New research carried out by the Monash University Accident research centre in Melbourne has revealed that children are 12 times more distracting in the car than using a mobile phone whilst driving.
Last week we covered stories on the dangers of becoming distracted whilst taking Instagram selfies or using Google Glass whilst behind the wheel. But this recent study shows that motorists spend 20 per cent of each journey taking their eyes off the road to check on their children. This is done either directly or in the rear-view mirror.
For the study, researchers recruited 12 families with an average of two children aged between one to eight. The cars were then filtered with cameras to monitor everyday driving habits across a period of 3 weeks.
According to the University Herald, a whopping 90 out of the 92 short trips recorded on camera showed the drivers become distracted when the child was in the car. Roughly 76 per cent of the time, drivers looked directly at their children to checked on them in the mirror.
Other distractions included reaching round to assist a child, talking to them, and even actually playing with them whilst they were driving. The study also found the average parent takes their eyes off the road for three minutes and 22 seconds during a 16-minute journey.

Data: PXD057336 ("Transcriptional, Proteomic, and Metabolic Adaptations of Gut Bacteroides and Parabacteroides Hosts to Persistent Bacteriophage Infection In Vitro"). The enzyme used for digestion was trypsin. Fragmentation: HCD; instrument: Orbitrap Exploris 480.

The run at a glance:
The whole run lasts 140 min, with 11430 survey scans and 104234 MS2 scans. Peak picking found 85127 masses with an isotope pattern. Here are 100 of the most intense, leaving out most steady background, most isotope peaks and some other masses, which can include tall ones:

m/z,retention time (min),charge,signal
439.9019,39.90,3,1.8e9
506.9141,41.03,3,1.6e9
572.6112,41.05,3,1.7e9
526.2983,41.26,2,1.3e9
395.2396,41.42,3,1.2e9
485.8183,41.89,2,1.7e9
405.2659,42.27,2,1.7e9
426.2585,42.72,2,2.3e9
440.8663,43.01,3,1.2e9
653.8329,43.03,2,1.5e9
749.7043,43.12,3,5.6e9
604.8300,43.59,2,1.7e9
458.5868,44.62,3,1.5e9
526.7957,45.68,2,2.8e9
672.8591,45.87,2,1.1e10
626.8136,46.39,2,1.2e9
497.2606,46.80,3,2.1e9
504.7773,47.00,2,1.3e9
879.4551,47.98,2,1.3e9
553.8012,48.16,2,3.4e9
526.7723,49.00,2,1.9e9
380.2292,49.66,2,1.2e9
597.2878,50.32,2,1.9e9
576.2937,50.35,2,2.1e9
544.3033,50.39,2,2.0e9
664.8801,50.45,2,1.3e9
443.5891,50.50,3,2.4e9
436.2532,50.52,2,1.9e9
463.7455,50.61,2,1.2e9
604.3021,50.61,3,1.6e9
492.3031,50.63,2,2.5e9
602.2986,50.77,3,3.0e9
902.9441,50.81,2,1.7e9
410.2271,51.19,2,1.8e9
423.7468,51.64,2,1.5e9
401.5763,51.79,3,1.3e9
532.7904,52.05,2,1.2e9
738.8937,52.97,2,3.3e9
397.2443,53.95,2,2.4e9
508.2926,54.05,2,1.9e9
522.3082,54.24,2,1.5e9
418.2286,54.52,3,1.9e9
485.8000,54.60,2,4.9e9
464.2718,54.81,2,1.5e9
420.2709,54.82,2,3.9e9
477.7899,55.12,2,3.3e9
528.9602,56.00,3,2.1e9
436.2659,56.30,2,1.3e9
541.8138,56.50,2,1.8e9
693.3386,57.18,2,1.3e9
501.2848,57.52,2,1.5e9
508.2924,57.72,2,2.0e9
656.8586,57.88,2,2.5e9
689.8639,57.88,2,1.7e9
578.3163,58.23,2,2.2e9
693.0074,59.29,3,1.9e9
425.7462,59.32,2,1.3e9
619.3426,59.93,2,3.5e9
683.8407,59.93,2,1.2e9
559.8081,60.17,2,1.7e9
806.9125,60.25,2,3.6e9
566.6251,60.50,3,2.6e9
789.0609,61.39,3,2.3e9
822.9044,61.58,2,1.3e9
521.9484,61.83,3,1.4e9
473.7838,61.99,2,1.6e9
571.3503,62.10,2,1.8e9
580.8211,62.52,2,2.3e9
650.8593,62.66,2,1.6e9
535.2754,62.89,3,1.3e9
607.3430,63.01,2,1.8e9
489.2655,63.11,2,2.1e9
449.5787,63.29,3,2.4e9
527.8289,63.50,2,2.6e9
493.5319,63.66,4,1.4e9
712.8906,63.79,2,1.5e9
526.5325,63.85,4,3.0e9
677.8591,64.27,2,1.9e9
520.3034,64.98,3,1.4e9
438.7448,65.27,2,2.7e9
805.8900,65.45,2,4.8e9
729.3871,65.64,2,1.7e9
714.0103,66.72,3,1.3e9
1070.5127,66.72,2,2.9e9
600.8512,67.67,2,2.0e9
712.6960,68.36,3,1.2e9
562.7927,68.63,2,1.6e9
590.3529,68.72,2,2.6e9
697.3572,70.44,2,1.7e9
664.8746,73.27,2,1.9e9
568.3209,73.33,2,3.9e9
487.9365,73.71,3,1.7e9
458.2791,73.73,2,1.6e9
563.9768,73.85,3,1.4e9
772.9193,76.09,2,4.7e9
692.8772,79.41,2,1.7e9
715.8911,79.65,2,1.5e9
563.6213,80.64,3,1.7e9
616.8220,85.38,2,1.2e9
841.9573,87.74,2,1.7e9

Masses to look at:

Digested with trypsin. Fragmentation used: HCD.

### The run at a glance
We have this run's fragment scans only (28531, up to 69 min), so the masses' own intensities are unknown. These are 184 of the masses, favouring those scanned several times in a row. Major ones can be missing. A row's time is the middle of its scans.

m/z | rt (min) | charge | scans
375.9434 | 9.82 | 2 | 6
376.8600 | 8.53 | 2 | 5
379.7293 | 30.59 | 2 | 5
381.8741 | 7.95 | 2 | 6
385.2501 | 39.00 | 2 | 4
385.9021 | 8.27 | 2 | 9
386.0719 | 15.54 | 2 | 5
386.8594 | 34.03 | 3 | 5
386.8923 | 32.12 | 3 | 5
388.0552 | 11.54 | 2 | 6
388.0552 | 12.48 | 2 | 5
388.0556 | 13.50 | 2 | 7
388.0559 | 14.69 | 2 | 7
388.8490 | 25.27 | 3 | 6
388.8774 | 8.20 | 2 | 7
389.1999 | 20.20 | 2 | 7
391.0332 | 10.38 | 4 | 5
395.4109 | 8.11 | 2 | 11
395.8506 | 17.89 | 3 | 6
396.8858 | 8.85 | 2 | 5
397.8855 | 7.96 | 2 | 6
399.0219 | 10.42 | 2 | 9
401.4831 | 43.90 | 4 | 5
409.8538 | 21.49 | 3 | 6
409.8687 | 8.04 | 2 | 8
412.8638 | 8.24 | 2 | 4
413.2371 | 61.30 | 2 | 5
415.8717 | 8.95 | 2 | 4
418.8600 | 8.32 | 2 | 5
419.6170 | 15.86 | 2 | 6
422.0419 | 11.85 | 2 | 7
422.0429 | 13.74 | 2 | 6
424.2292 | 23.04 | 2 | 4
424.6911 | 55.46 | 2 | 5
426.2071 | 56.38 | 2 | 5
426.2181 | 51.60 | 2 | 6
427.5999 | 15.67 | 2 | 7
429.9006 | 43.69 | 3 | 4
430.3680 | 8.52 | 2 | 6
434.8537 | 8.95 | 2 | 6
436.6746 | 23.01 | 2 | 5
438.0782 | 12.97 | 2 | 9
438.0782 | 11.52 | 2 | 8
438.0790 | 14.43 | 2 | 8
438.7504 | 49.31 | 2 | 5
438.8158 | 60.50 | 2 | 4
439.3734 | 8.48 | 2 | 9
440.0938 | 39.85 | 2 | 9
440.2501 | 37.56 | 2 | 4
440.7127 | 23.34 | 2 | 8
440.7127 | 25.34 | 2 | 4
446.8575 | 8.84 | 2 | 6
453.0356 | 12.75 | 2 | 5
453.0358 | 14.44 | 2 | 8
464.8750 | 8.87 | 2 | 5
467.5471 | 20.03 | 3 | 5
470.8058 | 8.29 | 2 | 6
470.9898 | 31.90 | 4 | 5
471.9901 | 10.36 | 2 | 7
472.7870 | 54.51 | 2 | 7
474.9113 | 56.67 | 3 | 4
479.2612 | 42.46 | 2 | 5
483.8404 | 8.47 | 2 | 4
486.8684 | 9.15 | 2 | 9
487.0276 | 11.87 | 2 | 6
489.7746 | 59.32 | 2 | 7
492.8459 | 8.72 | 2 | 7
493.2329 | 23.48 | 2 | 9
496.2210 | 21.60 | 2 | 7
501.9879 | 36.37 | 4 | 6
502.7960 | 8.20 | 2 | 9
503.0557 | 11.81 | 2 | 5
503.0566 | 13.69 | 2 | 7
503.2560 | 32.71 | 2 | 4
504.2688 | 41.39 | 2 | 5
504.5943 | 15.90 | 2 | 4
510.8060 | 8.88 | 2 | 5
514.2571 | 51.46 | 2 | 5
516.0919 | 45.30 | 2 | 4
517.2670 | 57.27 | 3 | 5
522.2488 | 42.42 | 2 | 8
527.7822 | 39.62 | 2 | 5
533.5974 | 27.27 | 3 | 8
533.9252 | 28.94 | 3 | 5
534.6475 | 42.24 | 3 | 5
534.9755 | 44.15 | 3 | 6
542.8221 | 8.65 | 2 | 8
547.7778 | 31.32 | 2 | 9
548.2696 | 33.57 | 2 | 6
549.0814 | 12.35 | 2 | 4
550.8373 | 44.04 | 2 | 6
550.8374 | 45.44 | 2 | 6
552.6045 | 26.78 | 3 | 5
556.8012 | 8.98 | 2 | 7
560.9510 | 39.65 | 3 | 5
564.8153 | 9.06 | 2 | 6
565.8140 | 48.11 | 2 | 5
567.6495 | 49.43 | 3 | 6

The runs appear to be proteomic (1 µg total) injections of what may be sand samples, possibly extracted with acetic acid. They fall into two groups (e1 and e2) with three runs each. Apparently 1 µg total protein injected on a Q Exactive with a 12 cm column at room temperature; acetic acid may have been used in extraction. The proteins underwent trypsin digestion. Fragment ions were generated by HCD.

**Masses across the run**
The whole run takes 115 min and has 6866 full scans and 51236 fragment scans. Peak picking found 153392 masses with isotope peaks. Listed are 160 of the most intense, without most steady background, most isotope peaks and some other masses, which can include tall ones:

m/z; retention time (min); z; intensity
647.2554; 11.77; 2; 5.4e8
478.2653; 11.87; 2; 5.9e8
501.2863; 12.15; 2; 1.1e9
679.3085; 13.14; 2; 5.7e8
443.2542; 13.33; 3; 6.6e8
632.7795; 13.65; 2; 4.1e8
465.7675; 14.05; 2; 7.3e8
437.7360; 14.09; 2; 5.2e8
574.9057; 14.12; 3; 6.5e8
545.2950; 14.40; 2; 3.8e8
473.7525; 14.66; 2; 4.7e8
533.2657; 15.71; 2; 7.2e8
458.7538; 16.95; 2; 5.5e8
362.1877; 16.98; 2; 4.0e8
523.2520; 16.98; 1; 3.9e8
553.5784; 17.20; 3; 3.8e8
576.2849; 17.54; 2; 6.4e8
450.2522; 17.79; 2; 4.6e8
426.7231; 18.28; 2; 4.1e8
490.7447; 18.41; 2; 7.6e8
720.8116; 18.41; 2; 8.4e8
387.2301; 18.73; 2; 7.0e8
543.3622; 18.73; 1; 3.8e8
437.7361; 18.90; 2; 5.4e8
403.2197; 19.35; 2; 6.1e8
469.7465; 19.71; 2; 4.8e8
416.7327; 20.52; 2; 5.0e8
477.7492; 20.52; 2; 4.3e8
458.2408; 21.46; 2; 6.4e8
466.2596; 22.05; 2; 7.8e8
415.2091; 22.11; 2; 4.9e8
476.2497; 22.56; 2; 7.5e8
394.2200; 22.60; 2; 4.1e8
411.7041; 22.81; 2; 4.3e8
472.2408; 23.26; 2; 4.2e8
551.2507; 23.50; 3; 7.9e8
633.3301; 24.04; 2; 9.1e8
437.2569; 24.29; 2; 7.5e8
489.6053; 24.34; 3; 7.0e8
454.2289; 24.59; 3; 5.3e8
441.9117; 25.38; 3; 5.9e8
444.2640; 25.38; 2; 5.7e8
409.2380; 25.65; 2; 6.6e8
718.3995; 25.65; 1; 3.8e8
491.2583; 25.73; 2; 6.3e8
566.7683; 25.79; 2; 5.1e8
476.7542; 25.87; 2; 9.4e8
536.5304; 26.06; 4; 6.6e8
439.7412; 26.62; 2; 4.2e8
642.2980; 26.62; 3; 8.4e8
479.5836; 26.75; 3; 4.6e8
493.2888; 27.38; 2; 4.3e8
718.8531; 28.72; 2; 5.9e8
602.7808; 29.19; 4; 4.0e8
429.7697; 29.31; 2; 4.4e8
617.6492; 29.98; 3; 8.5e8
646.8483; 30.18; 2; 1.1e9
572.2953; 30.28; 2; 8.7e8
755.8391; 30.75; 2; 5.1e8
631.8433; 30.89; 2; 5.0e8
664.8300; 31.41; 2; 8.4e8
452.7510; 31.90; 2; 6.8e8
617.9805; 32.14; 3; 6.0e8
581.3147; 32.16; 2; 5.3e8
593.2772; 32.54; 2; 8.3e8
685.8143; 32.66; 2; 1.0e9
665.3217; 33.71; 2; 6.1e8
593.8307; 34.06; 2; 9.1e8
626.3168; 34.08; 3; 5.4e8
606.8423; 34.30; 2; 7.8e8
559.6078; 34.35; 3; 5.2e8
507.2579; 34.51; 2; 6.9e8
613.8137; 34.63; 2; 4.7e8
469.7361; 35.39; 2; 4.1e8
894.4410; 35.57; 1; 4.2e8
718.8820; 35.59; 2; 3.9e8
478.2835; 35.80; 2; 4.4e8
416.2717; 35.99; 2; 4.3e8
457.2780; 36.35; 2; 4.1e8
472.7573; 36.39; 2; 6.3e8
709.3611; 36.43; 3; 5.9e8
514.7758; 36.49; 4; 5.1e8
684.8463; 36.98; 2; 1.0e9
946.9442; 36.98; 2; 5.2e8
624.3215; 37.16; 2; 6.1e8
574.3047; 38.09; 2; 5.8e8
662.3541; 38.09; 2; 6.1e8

Professor Judith Charlton, from the university’s Accident Research Centre, stated that “drivers often don’t consider their own children to be a distraction.” Charlton then went on to say that “previous research has shown that, compared with driving alone, dialling a mobile phone while driving is associated with 2.8 times the crash risk, and talking or listening while driving is associated with 1.3 times the crash risk.”
Kevin Clinton, head of road safety at The Royal Society for the Prevention of Accidents has said that “a key difference is that parents have to drive their children, whereas they do not need to use a mobile phone while driving.”
Clinton also said that “using a mobile phone while at the wheel is an avoidable and dangerous distraction.”
Leaning round to play with your children in the car, however, is also avoidable. Clinton concluded that “if children are getting too boisterous or fractious, the driver should find somewhere safe to stop to deal with the situation.”
What do you think? Is this easier said than done? Let us know by dropping a comment below.